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Chapter Five

John stirred. He became aware that he was wet. Not just wet, soaked. He was a human sponge, filled completely with water. Cold water, too. He shivered and sat up.

The sun shone brilliantly, belying the fact that there had been a storm. Water shone on every blade of grass, encrusting the landscape with shimmering diamonds. Emerald green mixed with crystal and a royal blue sky to shame any human creation. A rainbow graced the west. Birds twittered and sang in the trees at the top of the ridge, interweaving their melodies into a glorious natural symphony. The sun was warm and gentle, a mother singing to her earthly child.

There was not a sign of habitation. The valley was untouched, empty of humans or any other race. Every feature, every tree, every curve of every hill was exactly as John remembered it - only without its Hobbit inhabitants. John sighed. He was chilled, inside and out. They had gone. Gone where? West, perhaps. They had gone and left the world to humanity, just like the Elves had gone before them. And he was the only person who knew. What good could he do? Humans would go on with their selfish, arrogant, war-like ways, never knowing or dreaming that there was something else, something more. He remembered Galadriel and his dreams. Why had he been sent here? Only to see something, know it to be unattainable, and watch it taken from him? What was the purpose?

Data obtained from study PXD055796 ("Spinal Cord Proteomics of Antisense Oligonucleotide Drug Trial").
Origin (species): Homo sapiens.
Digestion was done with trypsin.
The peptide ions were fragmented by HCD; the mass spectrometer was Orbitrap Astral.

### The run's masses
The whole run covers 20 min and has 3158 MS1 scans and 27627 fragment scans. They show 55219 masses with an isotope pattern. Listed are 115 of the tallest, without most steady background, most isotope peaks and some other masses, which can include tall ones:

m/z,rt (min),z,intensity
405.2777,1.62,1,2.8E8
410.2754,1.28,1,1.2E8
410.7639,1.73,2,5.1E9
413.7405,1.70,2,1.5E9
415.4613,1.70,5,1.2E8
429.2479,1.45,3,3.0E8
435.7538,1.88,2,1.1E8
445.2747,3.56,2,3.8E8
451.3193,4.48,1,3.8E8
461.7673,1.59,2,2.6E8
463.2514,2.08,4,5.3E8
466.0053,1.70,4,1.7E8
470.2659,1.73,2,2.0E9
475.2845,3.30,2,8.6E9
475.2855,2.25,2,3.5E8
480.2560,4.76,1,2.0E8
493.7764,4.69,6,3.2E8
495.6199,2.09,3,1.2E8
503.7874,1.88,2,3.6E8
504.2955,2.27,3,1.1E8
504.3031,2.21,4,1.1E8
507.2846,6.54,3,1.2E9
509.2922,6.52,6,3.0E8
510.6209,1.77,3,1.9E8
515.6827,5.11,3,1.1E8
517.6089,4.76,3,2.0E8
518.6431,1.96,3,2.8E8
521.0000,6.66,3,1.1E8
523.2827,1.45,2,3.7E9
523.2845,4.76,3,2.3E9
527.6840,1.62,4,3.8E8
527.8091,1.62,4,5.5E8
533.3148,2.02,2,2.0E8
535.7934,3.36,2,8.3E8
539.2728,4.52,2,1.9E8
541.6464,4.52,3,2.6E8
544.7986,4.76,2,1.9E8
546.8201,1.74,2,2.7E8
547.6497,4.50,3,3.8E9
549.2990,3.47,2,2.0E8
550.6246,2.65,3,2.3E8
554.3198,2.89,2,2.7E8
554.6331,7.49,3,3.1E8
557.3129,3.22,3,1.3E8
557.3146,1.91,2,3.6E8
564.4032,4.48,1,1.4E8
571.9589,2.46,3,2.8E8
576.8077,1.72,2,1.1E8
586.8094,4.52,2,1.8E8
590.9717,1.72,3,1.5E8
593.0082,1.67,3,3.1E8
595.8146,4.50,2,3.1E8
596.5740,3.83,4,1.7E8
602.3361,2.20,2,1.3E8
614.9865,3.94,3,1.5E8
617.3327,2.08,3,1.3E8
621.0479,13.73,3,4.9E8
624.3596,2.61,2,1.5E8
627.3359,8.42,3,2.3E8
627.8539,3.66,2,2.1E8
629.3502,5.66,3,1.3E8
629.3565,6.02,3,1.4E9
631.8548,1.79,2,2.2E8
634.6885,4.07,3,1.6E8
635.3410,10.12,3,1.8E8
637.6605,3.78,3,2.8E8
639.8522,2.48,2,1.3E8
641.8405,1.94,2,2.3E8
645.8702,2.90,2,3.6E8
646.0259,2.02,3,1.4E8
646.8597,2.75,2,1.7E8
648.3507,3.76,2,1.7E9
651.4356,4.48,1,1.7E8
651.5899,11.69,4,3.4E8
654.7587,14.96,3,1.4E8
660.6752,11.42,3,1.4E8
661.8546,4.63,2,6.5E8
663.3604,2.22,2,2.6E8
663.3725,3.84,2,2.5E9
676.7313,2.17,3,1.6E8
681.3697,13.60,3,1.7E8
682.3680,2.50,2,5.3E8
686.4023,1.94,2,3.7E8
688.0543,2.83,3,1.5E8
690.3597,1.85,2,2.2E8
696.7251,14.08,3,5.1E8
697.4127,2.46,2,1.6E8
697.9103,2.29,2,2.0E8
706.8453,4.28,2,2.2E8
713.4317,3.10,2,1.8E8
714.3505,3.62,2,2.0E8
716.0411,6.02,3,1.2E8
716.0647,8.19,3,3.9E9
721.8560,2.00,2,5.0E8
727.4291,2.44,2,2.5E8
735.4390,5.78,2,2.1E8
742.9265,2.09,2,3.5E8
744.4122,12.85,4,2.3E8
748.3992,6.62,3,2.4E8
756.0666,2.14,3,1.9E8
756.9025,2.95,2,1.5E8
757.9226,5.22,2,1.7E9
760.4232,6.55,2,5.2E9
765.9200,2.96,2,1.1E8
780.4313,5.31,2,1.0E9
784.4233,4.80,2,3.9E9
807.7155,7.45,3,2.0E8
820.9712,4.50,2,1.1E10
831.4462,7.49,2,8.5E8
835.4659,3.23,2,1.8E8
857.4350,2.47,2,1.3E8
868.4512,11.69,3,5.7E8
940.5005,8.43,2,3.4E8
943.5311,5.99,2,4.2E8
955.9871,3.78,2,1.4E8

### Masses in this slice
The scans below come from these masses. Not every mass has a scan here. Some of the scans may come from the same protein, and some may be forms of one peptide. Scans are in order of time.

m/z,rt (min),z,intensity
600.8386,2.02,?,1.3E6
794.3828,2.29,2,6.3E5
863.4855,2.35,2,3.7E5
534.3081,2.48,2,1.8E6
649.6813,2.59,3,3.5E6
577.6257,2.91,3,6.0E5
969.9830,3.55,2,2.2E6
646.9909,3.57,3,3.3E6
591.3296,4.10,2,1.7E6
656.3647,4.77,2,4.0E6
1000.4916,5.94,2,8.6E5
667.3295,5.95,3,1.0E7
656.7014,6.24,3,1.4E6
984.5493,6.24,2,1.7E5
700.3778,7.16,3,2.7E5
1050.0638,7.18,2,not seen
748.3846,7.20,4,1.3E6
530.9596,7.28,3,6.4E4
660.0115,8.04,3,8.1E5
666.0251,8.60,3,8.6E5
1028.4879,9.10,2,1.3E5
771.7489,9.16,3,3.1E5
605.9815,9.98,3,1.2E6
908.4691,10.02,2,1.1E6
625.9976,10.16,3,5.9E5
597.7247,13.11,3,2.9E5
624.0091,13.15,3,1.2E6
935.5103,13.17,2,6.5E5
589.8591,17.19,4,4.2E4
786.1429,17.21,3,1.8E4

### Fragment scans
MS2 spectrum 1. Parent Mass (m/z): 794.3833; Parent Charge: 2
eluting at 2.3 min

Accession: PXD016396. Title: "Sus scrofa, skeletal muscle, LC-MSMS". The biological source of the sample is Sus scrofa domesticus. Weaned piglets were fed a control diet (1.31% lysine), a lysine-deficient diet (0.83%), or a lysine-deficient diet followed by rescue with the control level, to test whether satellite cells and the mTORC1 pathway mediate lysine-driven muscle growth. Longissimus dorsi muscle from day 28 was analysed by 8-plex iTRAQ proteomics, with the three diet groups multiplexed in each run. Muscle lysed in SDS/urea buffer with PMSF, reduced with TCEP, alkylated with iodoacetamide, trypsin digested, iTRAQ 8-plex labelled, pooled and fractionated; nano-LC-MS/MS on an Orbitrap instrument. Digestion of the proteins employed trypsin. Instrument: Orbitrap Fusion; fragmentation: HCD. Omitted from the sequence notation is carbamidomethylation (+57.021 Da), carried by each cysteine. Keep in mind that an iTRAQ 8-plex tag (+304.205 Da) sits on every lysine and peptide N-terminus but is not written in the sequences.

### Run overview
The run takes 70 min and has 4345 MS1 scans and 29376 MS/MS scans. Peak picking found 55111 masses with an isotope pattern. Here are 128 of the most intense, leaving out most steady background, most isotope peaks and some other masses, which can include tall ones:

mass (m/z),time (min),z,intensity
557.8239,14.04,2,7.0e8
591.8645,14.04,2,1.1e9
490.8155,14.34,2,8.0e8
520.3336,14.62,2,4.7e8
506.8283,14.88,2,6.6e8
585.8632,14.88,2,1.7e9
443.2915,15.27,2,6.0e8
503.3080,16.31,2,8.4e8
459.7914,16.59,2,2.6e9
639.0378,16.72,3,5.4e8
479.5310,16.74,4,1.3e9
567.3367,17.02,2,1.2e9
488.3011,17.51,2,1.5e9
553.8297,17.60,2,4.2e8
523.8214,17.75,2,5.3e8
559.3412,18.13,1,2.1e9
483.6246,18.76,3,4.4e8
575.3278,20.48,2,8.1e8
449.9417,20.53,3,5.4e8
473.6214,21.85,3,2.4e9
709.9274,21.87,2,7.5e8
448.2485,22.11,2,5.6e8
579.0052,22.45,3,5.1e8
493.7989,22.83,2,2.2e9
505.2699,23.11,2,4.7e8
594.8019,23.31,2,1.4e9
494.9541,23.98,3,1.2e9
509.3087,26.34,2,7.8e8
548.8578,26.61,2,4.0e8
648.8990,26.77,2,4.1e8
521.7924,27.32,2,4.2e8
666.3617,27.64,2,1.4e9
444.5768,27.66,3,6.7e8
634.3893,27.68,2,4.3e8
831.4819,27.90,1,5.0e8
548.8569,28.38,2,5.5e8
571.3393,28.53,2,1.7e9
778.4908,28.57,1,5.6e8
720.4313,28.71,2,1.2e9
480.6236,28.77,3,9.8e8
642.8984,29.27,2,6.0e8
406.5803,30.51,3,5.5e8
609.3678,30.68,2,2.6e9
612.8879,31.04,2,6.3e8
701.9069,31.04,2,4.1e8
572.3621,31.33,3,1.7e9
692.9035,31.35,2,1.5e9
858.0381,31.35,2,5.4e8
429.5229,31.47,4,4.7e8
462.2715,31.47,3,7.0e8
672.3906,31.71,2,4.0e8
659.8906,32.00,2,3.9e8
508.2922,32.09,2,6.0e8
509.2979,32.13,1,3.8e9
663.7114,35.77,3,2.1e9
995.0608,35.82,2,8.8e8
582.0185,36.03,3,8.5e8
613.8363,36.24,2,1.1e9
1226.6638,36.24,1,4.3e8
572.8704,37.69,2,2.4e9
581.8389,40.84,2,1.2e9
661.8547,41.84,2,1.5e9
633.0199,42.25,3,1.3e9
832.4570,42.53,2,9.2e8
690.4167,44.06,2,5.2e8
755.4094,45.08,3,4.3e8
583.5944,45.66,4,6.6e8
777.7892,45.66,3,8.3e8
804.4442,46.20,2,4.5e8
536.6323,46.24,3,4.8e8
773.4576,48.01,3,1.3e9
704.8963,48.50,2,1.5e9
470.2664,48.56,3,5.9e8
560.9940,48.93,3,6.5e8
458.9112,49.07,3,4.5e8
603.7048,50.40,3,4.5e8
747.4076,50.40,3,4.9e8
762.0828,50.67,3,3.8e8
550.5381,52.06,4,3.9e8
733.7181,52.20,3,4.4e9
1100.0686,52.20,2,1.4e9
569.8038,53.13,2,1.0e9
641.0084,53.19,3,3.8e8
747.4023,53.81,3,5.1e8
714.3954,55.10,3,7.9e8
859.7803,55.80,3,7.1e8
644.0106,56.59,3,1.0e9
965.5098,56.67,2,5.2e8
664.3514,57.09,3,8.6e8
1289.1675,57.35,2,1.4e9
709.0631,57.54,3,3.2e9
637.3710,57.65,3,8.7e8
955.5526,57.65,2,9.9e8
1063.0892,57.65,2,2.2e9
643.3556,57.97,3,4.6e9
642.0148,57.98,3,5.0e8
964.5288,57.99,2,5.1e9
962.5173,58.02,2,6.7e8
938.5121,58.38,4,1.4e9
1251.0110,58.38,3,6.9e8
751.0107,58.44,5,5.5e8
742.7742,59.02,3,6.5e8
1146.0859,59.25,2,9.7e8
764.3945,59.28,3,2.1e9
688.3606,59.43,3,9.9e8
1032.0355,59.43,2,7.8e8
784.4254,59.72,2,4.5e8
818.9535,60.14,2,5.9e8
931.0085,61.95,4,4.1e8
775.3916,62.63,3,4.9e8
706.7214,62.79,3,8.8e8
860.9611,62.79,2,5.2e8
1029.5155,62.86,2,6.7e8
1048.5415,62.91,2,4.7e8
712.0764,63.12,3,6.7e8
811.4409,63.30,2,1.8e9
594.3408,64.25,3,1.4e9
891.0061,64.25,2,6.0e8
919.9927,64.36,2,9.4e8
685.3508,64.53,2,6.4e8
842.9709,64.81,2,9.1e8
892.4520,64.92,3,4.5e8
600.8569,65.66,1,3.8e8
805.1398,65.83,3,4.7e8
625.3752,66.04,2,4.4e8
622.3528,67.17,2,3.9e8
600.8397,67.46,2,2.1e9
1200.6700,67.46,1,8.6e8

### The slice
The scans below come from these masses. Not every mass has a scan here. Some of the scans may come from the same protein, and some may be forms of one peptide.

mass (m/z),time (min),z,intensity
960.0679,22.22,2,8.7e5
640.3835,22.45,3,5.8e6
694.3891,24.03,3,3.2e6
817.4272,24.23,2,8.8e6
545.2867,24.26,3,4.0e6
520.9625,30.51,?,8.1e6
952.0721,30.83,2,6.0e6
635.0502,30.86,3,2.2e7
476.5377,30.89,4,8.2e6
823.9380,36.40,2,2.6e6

Johnís gaze fell on the Red Book of Westmarch. It lay on the grass, dry, where it had been protected from the rain by his body. And then he understood. He had been sent to tell the story.

Wearily, John stood, picking up the book. He took one last wistful look at the valley before turning away and trudging back to the world of humans.

Days later, the young man sat at a table in the cabin. He had eaten and changed clothes. No trace of his experience remained upon him, save perhaps an expression on his face or a light in his eyes. The red book lay open on the table, to the side. A blank piece of paper lay before him.

The young man picked up a pen and began to write.


(as seen by the Little People; being memoirs of Bilbo and Frodo of the Shire, supplemented by the accounts of their friends and the learning of the Wise.)

Together with extracts from Books of Lore translated by Bilbo in Rivendell.

Translated by John Ronald Reuel Tolkien.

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